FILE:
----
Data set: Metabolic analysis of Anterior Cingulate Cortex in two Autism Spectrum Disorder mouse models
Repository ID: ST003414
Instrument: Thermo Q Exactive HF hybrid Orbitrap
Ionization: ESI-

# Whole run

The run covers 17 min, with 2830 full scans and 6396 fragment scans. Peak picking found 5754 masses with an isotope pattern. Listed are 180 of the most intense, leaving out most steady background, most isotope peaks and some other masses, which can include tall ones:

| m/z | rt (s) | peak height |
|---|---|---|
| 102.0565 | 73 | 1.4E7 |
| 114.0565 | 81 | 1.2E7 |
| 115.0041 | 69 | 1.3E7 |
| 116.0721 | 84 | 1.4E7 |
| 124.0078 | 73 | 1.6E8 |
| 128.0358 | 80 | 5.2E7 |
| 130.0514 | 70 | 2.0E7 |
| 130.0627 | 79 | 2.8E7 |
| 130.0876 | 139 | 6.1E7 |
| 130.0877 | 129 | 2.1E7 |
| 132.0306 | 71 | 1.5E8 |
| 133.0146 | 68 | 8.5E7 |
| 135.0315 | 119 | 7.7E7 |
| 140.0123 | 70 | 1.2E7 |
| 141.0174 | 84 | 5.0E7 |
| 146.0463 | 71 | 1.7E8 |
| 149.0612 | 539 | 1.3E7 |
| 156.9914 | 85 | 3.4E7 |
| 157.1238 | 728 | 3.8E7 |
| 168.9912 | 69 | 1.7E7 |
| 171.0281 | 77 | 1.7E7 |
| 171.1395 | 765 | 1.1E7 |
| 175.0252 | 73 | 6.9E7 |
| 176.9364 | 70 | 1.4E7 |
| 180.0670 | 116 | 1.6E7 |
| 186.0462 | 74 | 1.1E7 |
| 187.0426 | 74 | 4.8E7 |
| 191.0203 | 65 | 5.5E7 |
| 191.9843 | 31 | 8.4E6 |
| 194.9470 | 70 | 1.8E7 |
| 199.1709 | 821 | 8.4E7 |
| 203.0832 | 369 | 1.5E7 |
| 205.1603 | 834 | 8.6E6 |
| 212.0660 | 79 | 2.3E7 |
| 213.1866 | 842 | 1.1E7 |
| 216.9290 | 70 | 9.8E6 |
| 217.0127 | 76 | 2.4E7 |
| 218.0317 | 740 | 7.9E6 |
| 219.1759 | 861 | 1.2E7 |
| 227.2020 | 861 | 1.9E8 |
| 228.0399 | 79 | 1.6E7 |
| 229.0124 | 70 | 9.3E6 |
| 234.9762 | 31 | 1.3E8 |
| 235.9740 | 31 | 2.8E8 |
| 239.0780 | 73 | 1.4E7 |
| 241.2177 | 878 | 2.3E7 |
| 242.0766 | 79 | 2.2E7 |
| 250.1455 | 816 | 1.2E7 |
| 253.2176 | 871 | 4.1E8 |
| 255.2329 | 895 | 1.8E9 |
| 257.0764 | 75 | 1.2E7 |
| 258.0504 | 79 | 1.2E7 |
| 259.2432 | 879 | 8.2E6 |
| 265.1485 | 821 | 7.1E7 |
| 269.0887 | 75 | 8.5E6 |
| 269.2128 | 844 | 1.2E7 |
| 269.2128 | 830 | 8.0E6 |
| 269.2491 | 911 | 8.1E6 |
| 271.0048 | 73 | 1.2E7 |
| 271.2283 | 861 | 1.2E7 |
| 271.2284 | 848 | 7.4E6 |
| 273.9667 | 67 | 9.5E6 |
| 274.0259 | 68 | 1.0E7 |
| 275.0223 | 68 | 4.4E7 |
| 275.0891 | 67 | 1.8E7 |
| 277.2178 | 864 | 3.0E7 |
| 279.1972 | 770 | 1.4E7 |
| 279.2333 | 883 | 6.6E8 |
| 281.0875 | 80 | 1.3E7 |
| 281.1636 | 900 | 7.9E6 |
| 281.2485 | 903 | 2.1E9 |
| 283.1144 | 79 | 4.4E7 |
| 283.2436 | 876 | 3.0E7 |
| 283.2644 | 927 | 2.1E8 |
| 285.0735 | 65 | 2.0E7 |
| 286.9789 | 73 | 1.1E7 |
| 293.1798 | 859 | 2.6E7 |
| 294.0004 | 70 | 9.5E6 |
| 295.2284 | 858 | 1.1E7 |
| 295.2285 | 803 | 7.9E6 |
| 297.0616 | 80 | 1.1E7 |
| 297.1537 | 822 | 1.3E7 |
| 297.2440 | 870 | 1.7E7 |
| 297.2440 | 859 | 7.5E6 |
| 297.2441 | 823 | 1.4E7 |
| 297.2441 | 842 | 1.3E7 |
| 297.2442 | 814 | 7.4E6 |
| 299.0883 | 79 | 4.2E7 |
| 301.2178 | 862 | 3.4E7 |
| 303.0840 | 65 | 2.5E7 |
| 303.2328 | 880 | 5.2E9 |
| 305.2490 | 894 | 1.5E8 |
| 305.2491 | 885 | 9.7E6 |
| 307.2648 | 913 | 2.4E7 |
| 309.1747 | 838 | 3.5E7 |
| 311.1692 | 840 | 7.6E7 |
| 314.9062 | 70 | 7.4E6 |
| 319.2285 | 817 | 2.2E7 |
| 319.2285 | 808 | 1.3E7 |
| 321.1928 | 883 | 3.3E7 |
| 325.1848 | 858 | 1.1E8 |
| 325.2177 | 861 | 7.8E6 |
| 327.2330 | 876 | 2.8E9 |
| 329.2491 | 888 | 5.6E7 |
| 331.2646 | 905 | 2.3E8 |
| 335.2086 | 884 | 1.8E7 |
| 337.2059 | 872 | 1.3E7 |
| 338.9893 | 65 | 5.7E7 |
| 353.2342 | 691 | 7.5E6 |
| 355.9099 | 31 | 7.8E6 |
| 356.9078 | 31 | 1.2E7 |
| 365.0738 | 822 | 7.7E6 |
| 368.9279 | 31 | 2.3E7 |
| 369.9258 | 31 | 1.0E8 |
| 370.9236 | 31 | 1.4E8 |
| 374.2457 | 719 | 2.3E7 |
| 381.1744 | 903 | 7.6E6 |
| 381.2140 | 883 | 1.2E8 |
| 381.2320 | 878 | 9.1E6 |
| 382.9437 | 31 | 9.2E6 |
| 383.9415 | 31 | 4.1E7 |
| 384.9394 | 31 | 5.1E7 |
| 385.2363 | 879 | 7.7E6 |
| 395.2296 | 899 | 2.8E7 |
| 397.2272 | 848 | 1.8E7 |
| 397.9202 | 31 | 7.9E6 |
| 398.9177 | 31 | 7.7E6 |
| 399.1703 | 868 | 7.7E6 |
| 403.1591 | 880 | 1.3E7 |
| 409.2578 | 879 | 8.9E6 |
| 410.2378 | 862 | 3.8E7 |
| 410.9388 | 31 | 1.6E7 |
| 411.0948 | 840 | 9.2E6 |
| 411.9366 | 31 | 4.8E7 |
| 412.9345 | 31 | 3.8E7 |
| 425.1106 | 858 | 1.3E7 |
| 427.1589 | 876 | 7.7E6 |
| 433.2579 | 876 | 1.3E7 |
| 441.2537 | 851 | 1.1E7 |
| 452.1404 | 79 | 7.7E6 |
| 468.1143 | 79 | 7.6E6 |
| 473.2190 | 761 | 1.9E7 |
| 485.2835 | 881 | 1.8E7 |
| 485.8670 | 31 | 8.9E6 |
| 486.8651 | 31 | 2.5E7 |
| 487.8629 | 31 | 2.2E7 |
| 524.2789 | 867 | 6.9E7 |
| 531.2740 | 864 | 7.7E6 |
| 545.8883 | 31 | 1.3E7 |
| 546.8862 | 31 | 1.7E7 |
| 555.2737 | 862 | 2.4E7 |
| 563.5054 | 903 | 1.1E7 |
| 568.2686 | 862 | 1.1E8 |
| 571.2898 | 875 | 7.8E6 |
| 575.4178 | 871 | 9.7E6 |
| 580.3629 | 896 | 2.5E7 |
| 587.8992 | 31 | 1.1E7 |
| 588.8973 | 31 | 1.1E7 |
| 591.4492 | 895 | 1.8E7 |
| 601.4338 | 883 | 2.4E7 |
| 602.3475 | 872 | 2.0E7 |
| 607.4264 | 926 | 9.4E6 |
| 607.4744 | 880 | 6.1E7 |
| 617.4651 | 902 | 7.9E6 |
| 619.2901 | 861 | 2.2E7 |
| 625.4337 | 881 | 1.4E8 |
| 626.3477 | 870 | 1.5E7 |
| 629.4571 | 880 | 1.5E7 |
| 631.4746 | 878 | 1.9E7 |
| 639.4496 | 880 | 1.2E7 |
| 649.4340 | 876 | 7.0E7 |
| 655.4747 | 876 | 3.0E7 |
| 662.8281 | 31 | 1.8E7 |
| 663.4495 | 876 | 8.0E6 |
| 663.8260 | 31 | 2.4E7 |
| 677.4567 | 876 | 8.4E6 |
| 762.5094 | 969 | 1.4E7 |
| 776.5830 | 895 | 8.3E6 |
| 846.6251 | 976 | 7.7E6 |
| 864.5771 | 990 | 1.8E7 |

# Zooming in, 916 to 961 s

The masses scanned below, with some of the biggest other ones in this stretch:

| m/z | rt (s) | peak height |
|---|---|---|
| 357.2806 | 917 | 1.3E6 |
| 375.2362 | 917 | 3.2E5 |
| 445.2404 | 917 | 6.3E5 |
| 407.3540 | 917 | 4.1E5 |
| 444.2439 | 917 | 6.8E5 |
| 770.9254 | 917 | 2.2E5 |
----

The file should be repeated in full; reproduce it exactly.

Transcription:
Data set: Metabolic analysis of Anterior Cingulate Cortex in two Autism Spectrum Disorder mouse models
Repository ID: ST003414
Instrument: Thermo Q Exactive HF hybrid Orbitrap
Ionization: ESI-

# Whole run

The run covers 17 min, with 2830 full scans and 6396 fragment scans. Peak picking found 5754 masses with an isotope pattern. Listed are 180 of the most intense, leaving out most steady background, most isotope peaks and some other masses, which can include tall ones:

| m/z | rt (s) | peak height |
|---|---|---|
| 102.0565 | 73 | 1.4E7 |
| 114.0565 | 81 | 1.2E7 |
| 115.0041 | 69 | 1.3E7 |
| 116.0721 | 84 | 1.4E7 |
| 124.0078 | 73 | 1.6E8 |
| 128.0358 | 80 | 5.2E7 |
| 130.0514 | 70 | 2.0E7 |
| 130.0627 | 79 | 2.8E7 |
| 130.0876 | 139 | 6.1E7 |
| 130.0877 | 129 | 2.1E7 |
| 132.0306 | 71 | 1.5E8 |
| 133.0146 | 68 | 8.5E7 |
| 135.0315 | 119 | 7.7E7 |
| 140.0123 | 70 | 1.2E7 |
| 141.0174 | 84 | 5.0E7 |
| 146.0463 | 71 | 1.7E8 |
| 149.0612 | 539 | 1.3E7 |
| 156.9914 | 85 | 3.4E7 |
| 157.1238 | 728 | 3.8E7 |
| 168.9912 | 69 | 1.7E7 |
| 171.0281 | 77 | 1.7E7 |
| 171.1395 | 765 | 1.1E7 |
| 175.0252 | 73 | 6.9E7 |
| 176.9364 | 70 | 1.4E7 |
| 180.0670 | 116 | 1.6E7 |
| 186.0462 | 74 | 1.1E7 |
| 187.0426 | 74 | 4.8E7 |
| 191.0203 | 65 | 5.5E7 |
| 191.9843 | 31 | 8.4E6 |
| 194.9470 | 70 | 1.8E7 |
| 199.1709 | 821 | 8.4E7 |
| 203.0832 | 369 | 1.5E7 |
| 205.1603 | 834 | 8.6E6 |
| 212.0660 | 79 | 2.3E7 |
| 213.1866 | 842 | 1.1E7 |
| 216.9290 | 70 | 9.8E6 |
| 217.0127 | 76 | 2.4E7 |
| 218.0317 | 740 | 7.9E6 |
| 219.1759 | 861 | 1.2E7 |
| 227.2020 | 861 | 1.9E8 |
| 228.0399 | 79 | 1.6E7 |
| 229.0124 | 70 | 9.3E6 |
| 234.9762 | 31 | 1.3E8 |
| 235.9740 | 31 | 2.8E8 |
| 239.0780 | 73 | 1.4E7 |
| 241.2177 | 878 | 2.3E7 |
| 242.0766 | 79 | 2.2E7 |
| 250.1455 | 816 | 1.2E7 |
| 253.2176 | 871 | 4.1E8 |
| 255.2329 | 895 | 1.8E9 |
| 257.0764 | 75 | 1.2E7 |
| 258.0504 | 79 | 1.2E7 |
| 259.2432 | 879 | 8.2E6 |
| 265.1485 | 821 | 7.1E7 |
| 269.0887 | 75 | 8.5E6 |
| 269.2128 | 844 | 1.2E7 |
| 269.2128 | 830 | 8.0E6 |
| 269.2491 | 911 | 8.1E6 |
| 271.0048 | 73 | 1.2E7 |
| 271.2283 | 861 | 1.2E7 |
| 271.2284 | 848 | 7.4E6 |
| 273.9667 | 67 | 9.5E6 |
| 274.0259 | 68 | 1.0E7 |
| 275.0223 | 68 | 4.4E7 |
| 275.0891 | 67 | 1.8E7 |
| 277.2178 | 864 | 3.0E7 |
| 279.1972 | 770 | 1.4E7 |
| 279.2333 | 883 | 6.6E8 |
| 281.0875 | 80 | 1.3E7 |
| 281.1636 | 900 | 7.9E6 |
| 281.2485 | 903 | 2.1E9 |
| 283.1144 | 79 | 4.4E7 |
| 283.2436 | 876 | 3.0E7 |
| 283.2644 | 927 | 2.1E8 |
| 285.0735 | 65 | 2.0E7 |
| 286.9789 | 73 | 1.1E7 |
| 293.1798 | 859 | 2.6E7 |
| 294.0004 | 70 | 9.5E6 |
| 295.2284 | 858 | 1.1E7 |
| 295.2285 | 803 | 7.9E6 |
| 297.0616 | 80 | 1.1E7 |
| 297.1537 | 822 | 1.3E7 |
| 297.2440 | 870 | 1.7E7 |
| 297.2440 | 859 | 7.5E6 |
| 297.2441 | 823 | 1.4E7 |
| 297.2441 | 842 | 1.3E7 |
| 297.2442 | 814 | 7.4E6 |
| 299.0883 | 79 | 4.2E7 |
| 301.2178 | 862 | 3.4E7 |
| 303.0840 | 65 | 2.5E7 |
| 303.2328 | 880 | 5.2E9 |
| 305.2490 | 894 | 1.5E8 |
| 305.2491 | 885 | 9.7E6 |
| 307.2648 | 913 | 2.4E7 |
| 309.1747 | 838 | 3.5E7 |
| 311.1692 | 840 | 7.6E7 |
| 314.9062 | 70 | 7.4E6 |
| 319.2285 | 817 | 2.2E7 |
| 319.2285 | 808 | 1.3E7 |
| 321.1928 | 883 | 3.3E7 |
| 325.1848 | 858 | 1.1E8 |
| 325.2177 | 861 | 7.8E6 |
| 327.2330 | 876 | 2.8E9 |
| 329.2491 | 888 | 5.6E7 |
| 331.2646 | 905 | 2.3E8 |
| 335.2086 | 884 | 1.8E7 |
| 337.2059 | 872 | 1.3E7 |
| 338.9893 | 65 | 5.7E7 |
| 353.2342 | 691 | 7.5E6 |
| 355.9099 | 31 | 7.8E6 |
| 356.9078 | 31 | 1.2E7 |
| 365.0738 | 822 | 7.7E6 |
| 368.9279 | 31 | 2.3E7 |
| 369.9258 | 31 | 1.0E8 |
| 370.9236 | 31 | 1.4E8 |
| 374.2457 | 719 | 2.3E7 |
| 381.1744 | 903 | 7.6E6 |
| 381.2140 | 883 | 1.2E8 |
| 381.2320 | 878 | 9.1E6 |
| 382.9437 | 31 | 9.2E6 |
| 383.9415 | 31 | 4.1E7 |
| 384.9394 | 31 | 5.1E7 |
| 385.2363 | 879 | 7.7E6 |
| 395.2296 | 899 | 2.8E7 |
| 397.2272 | 848 | 1.8E7 |
| 397.9202 | 31 | 7.9E6 |
| 398.9177 | 31 | 7.7E6 |
| 399.1703 | 868 | 7.7E6 |
| 403.1591 | 880 | 1.3E7 |
| 409.2578 | 879 | 8.9E6 |
| 410.2378 | 862 | 3.8E7 |
| 410.9388 | 31 | 1.6E7 |
| 411.0948 | 840 | 9.2E6 |
| 411.9366 | 31 | 4.8E7 |
| 412.9345 | 31 | 3.8E7 |
| 425.1106 | 858 | 1.3E7 |
| 427.1589 | 876 | 7.7E6 |
| 433.2579 | 876 | 1.3E7 |
| 441.2537 | 851 | 1.1E7 |
| 452.1404 | 79 | 7.7E6 |
| 468.1143 | 79 | 7.6E6 |
| 473.2190 | 761 | 1.9E7 |
| 485.2835 | 881 | 1.8E7 |
| 485.8670 | 31 | 8.9E6 |
| 486.8651 | 31 | 2.5E7 |
| 487.8629 | 31 | 2.2E7 |
| 524.2789 | 867 | 6.9E7 |
| 531.2740 | 864 | 7.7E6 |
| 545.8883 | 31 | 1.3E7 |
| 546.8862 | 31 | 1.7E7 |
| 555.2737 | 862 | 2.4E7 |
| 563.5054 | 903 | 1.1E7 |
| 568.2686 | 862 | 1.1E8 |
| 571.2898 | 875 | 7.8E6 |
| 575.4178 | 871 | 9.7E6 |
| 580.3629 | 896 | 2.5E7 |
| 587.8992 | 31 | 1.1E7 |
| 588.8973 | 31 | 1.1E7 |
| 591.4492 | 895 | 1.8E7 |
| 601.4338 | 883 | 2.4E7 |
| 602.3475 | 872 | 2.0E7 |
| 607.4264 | 926 | 9.4E6 |
| 607.4744 | 880 | 6.1E7 |
| 617.4651 | 902 | 7.9E6 |
| 619.2901 | 861 | 2.2E7 |
| 625.4337 | 881 | 1.4E8 |
| 626.3477 | 870 | 1.5E7 |
| 629.4571 | 880 | 1.5E7 |
| 631.4746 | 878 | 1.9E7 |
| 639.4496 | 880 | 1.2E7 |
| 649.4340 | 876 | 7.0E7 |
| 655.4747 | 876 | 3.0E7 |
| 662.8281 | 31 | 1.8E7 |
| 663.4495 | 876 | 8.0E6 |
| 663.8260 | 31 | 2.4E7 |
| 677.4567 | 876 | 8.4E6 |
| 762.5094 | 969 | 1.4E7 |
| 776.5830 | 895 | 8.3E6 |
| 846.6251 | 976 | 7.7E6 |
| 864.5771 | 990 | 1.8E7 |

# Zooming in, 916 to 961 s

The masses scanned below, with some of the biggest other ones in this stretch:

| m/z | rt (s) | peak height |
|---|---|---|
| 357.2806 | 917 | 1.3E6 |
| 375.2362 | 917 | 3.2E5 |
| 445.2404 | 917 | 6.3E5 |
| 407.3540 | 917 | 4.1E5 |
| 444.2439 | 917 | 6.8E5 |
| 770.9254 | 917 | 2.2E5 |